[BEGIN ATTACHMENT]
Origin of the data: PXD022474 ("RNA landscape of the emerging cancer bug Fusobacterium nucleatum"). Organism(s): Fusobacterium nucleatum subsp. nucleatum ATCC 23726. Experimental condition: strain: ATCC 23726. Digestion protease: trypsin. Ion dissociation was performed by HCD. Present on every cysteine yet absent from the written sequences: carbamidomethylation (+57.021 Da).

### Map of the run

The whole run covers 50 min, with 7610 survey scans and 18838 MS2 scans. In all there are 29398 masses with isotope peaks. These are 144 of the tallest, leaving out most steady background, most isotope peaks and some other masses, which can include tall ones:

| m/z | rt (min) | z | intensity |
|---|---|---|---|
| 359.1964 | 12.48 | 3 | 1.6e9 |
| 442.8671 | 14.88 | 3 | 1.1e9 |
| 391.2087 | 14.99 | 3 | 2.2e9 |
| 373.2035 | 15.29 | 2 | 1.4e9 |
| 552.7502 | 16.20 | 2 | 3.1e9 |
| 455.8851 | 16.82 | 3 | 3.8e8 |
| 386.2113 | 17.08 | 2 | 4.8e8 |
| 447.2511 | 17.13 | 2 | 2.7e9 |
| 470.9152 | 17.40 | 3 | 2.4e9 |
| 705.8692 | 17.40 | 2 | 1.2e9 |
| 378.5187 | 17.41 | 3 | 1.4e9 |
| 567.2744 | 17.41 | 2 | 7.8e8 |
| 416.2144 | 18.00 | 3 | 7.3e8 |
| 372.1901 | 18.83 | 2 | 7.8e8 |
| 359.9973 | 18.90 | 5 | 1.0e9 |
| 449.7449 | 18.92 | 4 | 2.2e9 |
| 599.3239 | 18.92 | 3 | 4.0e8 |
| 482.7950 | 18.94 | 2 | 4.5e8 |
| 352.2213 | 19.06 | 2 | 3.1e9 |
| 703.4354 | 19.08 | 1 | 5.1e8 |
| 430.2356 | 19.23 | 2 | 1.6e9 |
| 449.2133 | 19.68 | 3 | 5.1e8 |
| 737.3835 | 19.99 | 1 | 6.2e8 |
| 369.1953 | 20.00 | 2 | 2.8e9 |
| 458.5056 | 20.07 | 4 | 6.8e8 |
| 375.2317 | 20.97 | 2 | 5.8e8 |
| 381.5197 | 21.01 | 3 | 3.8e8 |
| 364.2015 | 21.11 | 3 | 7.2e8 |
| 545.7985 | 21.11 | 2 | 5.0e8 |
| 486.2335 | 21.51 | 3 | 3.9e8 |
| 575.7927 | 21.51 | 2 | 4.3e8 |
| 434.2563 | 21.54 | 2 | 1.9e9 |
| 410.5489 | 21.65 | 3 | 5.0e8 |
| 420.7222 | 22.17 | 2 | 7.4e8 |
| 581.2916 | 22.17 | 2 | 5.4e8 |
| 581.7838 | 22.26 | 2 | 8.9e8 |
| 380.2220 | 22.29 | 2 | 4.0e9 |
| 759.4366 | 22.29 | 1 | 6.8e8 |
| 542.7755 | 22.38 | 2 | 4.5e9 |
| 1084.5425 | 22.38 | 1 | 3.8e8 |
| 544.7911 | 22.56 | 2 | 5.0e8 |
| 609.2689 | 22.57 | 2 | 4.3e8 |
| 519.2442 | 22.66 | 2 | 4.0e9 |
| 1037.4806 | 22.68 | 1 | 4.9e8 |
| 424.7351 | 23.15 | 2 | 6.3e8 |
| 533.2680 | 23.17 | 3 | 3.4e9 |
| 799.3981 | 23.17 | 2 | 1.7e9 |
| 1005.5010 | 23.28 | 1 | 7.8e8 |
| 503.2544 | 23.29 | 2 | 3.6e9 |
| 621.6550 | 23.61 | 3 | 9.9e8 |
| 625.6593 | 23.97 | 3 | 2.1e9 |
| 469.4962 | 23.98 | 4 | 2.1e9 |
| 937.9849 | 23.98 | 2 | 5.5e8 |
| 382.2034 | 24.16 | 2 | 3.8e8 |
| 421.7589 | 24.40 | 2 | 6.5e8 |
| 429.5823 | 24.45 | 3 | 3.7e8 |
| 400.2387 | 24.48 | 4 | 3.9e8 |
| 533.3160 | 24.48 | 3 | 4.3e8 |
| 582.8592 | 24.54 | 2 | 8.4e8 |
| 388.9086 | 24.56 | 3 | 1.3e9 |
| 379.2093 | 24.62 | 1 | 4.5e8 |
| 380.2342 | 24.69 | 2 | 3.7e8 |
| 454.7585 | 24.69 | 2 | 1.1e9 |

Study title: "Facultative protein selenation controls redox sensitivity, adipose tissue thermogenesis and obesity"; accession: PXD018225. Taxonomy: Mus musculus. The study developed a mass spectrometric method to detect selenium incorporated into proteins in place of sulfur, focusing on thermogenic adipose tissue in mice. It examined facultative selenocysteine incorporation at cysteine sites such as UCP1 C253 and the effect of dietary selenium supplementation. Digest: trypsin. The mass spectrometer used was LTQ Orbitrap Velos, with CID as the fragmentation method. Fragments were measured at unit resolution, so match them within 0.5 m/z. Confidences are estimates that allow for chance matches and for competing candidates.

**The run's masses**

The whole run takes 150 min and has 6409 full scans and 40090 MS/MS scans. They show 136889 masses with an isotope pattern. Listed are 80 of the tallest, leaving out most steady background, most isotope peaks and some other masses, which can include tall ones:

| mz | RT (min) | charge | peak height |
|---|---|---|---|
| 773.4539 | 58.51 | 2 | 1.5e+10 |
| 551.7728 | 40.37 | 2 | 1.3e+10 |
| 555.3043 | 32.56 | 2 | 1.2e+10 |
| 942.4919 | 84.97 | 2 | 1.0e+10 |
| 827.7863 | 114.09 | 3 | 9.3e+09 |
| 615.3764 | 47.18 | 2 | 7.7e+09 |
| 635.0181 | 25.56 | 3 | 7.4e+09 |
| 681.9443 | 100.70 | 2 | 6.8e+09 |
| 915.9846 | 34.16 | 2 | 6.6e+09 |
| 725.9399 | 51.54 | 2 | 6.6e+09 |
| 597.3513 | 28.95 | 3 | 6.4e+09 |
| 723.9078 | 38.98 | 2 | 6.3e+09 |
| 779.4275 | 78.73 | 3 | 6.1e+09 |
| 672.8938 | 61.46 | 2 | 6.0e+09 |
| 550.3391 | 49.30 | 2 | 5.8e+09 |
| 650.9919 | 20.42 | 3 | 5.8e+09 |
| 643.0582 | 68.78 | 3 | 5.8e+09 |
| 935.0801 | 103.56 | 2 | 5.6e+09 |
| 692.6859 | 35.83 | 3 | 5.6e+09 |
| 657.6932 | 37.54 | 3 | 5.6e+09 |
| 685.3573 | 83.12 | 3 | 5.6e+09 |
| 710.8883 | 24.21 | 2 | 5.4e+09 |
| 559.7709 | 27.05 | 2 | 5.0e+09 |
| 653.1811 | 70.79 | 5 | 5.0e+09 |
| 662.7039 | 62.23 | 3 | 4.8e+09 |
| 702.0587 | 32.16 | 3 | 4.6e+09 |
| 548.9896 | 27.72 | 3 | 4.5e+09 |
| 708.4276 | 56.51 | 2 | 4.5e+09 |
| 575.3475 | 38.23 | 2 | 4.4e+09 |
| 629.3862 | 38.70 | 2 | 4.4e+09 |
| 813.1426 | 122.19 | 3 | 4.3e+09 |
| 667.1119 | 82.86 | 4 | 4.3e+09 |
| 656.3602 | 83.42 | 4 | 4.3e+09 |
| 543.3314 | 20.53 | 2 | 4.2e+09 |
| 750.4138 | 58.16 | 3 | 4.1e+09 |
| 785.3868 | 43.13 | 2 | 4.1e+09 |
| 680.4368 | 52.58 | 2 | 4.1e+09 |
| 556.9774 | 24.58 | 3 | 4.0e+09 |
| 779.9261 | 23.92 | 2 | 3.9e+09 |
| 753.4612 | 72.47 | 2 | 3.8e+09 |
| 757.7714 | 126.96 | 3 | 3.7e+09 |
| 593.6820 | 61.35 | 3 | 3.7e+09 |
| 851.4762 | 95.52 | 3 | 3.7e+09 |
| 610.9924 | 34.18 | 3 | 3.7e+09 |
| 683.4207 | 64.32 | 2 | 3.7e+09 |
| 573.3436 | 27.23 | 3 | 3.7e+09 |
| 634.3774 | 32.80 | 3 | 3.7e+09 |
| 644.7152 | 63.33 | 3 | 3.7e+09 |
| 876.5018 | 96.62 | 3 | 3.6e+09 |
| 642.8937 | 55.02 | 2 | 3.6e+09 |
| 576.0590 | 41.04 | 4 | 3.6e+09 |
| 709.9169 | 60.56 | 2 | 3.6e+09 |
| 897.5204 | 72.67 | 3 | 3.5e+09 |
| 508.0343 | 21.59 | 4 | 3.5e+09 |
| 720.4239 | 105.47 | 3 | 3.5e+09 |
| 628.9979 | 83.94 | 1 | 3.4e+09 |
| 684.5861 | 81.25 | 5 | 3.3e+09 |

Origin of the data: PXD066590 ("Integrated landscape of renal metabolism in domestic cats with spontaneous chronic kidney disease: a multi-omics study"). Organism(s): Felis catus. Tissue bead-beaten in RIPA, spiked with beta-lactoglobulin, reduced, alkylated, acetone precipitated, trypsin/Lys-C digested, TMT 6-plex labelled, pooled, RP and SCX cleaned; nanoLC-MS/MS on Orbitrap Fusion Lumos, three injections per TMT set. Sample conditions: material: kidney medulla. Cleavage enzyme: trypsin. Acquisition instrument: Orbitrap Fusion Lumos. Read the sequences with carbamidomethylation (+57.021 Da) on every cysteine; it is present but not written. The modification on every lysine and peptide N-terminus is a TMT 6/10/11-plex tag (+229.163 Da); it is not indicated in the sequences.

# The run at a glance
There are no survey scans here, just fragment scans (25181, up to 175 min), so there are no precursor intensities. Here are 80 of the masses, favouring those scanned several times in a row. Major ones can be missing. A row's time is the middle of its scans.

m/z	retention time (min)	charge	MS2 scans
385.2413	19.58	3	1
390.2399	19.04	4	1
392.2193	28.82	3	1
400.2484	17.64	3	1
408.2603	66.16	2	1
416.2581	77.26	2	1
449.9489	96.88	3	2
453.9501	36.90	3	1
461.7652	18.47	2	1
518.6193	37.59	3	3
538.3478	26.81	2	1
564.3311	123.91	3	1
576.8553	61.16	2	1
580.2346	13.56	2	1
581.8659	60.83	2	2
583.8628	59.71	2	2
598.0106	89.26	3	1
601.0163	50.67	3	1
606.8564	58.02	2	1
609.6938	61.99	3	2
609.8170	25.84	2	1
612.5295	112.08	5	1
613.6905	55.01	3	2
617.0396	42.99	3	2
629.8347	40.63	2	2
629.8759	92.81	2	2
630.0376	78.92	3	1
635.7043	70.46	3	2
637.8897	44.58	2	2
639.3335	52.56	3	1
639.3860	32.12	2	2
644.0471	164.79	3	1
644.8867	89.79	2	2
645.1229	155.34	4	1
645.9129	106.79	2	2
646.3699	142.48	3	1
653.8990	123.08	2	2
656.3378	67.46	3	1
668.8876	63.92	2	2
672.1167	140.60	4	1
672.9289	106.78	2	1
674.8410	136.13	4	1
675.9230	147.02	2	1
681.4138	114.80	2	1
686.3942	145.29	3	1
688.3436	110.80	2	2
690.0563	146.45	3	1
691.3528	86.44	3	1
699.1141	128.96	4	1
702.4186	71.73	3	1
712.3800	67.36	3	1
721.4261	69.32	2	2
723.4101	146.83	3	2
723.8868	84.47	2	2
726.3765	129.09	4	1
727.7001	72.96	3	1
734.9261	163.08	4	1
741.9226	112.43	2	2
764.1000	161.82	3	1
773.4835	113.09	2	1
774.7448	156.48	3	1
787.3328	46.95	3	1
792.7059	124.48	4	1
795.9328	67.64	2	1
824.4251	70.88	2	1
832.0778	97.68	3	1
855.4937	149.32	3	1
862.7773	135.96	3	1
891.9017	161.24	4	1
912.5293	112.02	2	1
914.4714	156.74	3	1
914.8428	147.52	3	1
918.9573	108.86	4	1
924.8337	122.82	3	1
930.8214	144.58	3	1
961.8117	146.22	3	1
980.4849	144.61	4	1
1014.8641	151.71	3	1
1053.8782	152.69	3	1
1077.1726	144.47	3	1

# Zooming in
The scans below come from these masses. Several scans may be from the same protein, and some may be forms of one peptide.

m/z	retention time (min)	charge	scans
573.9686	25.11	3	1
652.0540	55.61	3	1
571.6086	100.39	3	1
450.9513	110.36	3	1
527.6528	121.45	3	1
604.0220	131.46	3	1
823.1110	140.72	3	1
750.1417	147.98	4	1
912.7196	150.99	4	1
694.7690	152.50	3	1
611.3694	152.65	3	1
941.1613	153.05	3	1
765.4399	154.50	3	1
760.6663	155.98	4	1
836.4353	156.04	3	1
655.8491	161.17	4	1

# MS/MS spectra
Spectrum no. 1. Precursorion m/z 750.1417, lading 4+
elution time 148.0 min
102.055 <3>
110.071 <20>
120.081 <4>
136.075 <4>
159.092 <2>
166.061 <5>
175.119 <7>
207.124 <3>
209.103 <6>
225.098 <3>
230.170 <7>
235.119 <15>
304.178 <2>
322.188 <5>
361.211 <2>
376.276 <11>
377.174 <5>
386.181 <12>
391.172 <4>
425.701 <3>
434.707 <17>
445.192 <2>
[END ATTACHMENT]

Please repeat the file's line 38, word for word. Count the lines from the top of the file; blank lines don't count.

| 410.5489 | 21.65 | 3 | 5.0e8 |